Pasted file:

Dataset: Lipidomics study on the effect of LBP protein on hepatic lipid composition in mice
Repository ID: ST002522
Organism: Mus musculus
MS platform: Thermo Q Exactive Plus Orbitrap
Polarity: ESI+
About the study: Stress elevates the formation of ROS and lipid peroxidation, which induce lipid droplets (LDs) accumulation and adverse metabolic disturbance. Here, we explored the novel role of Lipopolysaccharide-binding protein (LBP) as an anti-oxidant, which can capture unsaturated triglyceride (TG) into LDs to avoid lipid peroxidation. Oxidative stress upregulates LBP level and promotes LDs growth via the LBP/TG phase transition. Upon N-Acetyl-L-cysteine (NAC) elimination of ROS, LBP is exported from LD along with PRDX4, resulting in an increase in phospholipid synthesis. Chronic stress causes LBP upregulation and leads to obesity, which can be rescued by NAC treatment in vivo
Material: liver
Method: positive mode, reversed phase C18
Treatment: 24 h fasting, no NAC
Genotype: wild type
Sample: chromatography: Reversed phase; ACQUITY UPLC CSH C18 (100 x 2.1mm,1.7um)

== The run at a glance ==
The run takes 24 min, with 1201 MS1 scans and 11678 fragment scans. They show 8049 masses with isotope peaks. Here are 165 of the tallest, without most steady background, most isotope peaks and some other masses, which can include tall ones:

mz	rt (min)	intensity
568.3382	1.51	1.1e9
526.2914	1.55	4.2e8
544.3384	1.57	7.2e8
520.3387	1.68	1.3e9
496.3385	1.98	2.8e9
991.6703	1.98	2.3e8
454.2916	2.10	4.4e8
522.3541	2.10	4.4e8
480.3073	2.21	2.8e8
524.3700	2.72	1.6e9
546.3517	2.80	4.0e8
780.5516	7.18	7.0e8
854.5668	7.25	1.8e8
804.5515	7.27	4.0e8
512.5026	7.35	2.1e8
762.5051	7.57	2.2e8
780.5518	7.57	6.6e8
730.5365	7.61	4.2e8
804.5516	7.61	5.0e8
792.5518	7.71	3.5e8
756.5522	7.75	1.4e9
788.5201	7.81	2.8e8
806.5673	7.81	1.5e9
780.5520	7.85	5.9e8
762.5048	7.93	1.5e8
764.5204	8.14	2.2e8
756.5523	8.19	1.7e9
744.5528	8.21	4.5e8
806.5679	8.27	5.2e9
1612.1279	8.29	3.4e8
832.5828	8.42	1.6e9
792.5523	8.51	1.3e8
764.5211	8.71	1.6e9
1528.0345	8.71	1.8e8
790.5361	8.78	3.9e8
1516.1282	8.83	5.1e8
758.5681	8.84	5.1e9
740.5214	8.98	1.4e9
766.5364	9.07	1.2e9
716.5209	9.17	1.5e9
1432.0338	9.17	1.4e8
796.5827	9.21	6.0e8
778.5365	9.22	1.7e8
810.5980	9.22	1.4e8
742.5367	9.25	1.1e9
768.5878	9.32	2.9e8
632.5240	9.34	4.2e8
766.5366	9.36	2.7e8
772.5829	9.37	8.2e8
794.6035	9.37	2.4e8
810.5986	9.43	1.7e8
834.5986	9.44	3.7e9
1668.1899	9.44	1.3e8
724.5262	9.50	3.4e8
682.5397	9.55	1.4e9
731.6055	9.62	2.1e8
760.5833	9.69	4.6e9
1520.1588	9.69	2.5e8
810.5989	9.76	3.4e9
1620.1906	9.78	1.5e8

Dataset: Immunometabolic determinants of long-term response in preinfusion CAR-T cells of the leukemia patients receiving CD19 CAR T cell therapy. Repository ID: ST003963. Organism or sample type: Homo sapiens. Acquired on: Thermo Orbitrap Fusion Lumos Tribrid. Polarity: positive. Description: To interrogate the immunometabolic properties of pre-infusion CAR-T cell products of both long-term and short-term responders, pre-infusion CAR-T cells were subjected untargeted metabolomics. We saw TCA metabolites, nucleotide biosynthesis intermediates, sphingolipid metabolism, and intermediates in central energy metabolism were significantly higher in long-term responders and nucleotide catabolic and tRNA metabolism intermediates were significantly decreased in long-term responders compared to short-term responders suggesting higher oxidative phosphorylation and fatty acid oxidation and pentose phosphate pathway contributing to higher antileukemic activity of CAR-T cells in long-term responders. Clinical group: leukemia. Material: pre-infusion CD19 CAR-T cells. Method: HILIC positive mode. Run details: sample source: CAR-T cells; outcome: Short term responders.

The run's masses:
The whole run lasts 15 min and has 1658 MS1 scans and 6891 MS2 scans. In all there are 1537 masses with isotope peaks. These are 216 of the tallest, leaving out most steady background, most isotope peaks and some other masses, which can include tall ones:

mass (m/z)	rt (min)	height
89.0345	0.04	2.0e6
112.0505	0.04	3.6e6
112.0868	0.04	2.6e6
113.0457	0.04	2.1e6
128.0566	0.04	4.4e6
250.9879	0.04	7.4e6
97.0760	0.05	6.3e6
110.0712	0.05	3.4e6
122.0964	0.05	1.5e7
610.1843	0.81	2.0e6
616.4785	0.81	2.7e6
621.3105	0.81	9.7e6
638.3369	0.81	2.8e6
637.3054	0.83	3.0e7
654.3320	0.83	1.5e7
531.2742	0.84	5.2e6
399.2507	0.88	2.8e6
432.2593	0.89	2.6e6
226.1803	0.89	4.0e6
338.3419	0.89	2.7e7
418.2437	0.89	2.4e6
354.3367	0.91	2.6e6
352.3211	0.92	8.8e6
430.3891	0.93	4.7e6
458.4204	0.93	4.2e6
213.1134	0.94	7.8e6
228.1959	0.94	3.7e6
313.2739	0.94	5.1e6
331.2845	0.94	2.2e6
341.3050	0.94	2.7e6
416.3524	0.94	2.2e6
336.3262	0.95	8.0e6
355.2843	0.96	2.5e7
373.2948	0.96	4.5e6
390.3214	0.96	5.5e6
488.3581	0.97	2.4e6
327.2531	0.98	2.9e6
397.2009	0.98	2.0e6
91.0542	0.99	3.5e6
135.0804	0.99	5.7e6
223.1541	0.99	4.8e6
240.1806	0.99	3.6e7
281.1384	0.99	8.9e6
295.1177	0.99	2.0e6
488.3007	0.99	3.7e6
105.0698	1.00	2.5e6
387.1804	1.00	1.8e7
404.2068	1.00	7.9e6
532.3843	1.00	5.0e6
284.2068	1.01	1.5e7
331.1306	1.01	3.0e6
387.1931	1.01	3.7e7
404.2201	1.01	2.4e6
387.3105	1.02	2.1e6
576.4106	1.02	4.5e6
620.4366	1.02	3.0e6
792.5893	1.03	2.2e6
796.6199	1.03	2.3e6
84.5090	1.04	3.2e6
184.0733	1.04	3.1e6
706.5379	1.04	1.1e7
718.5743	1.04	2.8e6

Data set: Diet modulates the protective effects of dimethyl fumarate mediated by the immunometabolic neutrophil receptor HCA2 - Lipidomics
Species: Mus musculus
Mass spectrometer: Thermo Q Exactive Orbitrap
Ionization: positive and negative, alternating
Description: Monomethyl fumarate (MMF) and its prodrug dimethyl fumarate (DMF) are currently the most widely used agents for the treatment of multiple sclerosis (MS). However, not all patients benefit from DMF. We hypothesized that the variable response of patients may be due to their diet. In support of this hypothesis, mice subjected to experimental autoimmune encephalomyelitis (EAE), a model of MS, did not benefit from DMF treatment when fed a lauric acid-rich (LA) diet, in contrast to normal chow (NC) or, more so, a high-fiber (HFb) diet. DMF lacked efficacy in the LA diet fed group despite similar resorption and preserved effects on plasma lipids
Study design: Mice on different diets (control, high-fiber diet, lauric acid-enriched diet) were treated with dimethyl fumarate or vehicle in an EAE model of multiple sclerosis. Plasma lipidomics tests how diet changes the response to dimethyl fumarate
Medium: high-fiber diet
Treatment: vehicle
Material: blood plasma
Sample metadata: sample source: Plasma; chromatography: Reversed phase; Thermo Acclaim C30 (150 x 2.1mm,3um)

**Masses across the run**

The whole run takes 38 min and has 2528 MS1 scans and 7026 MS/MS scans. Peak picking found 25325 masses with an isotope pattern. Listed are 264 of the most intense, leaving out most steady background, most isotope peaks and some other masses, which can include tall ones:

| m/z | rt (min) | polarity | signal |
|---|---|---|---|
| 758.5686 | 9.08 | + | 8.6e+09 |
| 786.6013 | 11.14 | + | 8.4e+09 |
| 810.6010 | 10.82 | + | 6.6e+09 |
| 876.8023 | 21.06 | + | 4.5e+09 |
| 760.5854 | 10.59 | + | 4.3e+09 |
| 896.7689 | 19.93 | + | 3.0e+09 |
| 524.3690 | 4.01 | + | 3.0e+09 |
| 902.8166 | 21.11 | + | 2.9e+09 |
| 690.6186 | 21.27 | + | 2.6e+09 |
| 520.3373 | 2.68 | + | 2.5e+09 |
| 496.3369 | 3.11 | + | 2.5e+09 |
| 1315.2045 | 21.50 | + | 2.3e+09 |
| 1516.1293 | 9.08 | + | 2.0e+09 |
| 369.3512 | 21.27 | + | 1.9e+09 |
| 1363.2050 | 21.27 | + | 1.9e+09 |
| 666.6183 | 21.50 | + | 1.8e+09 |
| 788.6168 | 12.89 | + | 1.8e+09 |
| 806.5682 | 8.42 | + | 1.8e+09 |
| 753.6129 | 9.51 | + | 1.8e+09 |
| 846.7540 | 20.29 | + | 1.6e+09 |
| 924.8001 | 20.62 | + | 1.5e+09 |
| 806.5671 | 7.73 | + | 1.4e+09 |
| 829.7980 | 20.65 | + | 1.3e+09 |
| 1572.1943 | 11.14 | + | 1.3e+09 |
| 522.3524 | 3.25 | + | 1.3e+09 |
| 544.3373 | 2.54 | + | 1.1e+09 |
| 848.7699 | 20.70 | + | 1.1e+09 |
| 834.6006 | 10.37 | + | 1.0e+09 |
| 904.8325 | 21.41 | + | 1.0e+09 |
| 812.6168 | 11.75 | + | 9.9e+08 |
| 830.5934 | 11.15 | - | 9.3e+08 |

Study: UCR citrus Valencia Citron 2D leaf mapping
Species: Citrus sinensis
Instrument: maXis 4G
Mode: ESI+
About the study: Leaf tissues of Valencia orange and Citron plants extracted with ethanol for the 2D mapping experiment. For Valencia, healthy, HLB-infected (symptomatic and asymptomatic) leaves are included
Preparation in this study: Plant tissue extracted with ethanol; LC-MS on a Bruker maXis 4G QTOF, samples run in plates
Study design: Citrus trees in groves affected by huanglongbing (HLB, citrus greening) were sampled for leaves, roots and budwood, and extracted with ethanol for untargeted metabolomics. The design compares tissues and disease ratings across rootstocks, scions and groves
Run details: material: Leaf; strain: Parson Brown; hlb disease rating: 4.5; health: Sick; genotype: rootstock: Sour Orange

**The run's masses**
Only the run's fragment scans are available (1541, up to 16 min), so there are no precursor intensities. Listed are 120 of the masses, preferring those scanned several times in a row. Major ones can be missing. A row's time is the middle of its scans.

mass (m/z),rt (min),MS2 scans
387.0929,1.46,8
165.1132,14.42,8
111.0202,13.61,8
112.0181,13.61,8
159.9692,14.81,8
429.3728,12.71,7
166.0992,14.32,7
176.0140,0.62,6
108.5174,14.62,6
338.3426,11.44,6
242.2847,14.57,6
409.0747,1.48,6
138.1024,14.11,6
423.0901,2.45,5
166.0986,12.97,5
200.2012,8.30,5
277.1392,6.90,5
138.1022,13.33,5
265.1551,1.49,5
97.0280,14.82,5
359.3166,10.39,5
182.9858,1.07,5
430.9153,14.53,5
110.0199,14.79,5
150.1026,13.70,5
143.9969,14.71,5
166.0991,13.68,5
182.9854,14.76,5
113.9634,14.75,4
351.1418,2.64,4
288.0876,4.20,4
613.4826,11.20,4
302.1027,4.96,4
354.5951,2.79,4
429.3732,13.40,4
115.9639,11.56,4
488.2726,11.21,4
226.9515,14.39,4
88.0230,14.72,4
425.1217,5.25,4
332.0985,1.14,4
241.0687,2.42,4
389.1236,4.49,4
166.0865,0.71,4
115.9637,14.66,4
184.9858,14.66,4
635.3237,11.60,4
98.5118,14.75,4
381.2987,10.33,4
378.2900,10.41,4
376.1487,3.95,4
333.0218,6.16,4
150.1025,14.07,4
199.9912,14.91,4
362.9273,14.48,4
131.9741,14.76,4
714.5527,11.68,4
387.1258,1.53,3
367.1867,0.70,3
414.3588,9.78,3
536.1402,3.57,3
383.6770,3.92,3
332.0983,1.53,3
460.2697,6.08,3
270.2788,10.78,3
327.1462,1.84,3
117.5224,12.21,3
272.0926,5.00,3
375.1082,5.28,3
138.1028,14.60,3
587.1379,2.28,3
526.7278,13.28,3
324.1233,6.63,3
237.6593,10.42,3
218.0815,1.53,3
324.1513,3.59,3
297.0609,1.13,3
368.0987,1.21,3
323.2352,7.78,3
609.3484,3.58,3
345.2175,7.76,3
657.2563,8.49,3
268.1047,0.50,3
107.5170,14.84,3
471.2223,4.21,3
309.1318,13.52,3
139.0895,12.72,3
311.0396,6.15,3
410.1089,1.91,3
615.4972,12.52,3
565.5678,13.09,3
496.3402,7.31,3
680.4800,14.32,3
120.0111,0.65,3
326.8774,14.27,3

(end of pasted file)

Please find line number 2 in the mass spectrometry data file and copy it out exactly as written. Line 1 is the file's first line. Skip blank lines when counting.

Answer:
Repository ID: ST002522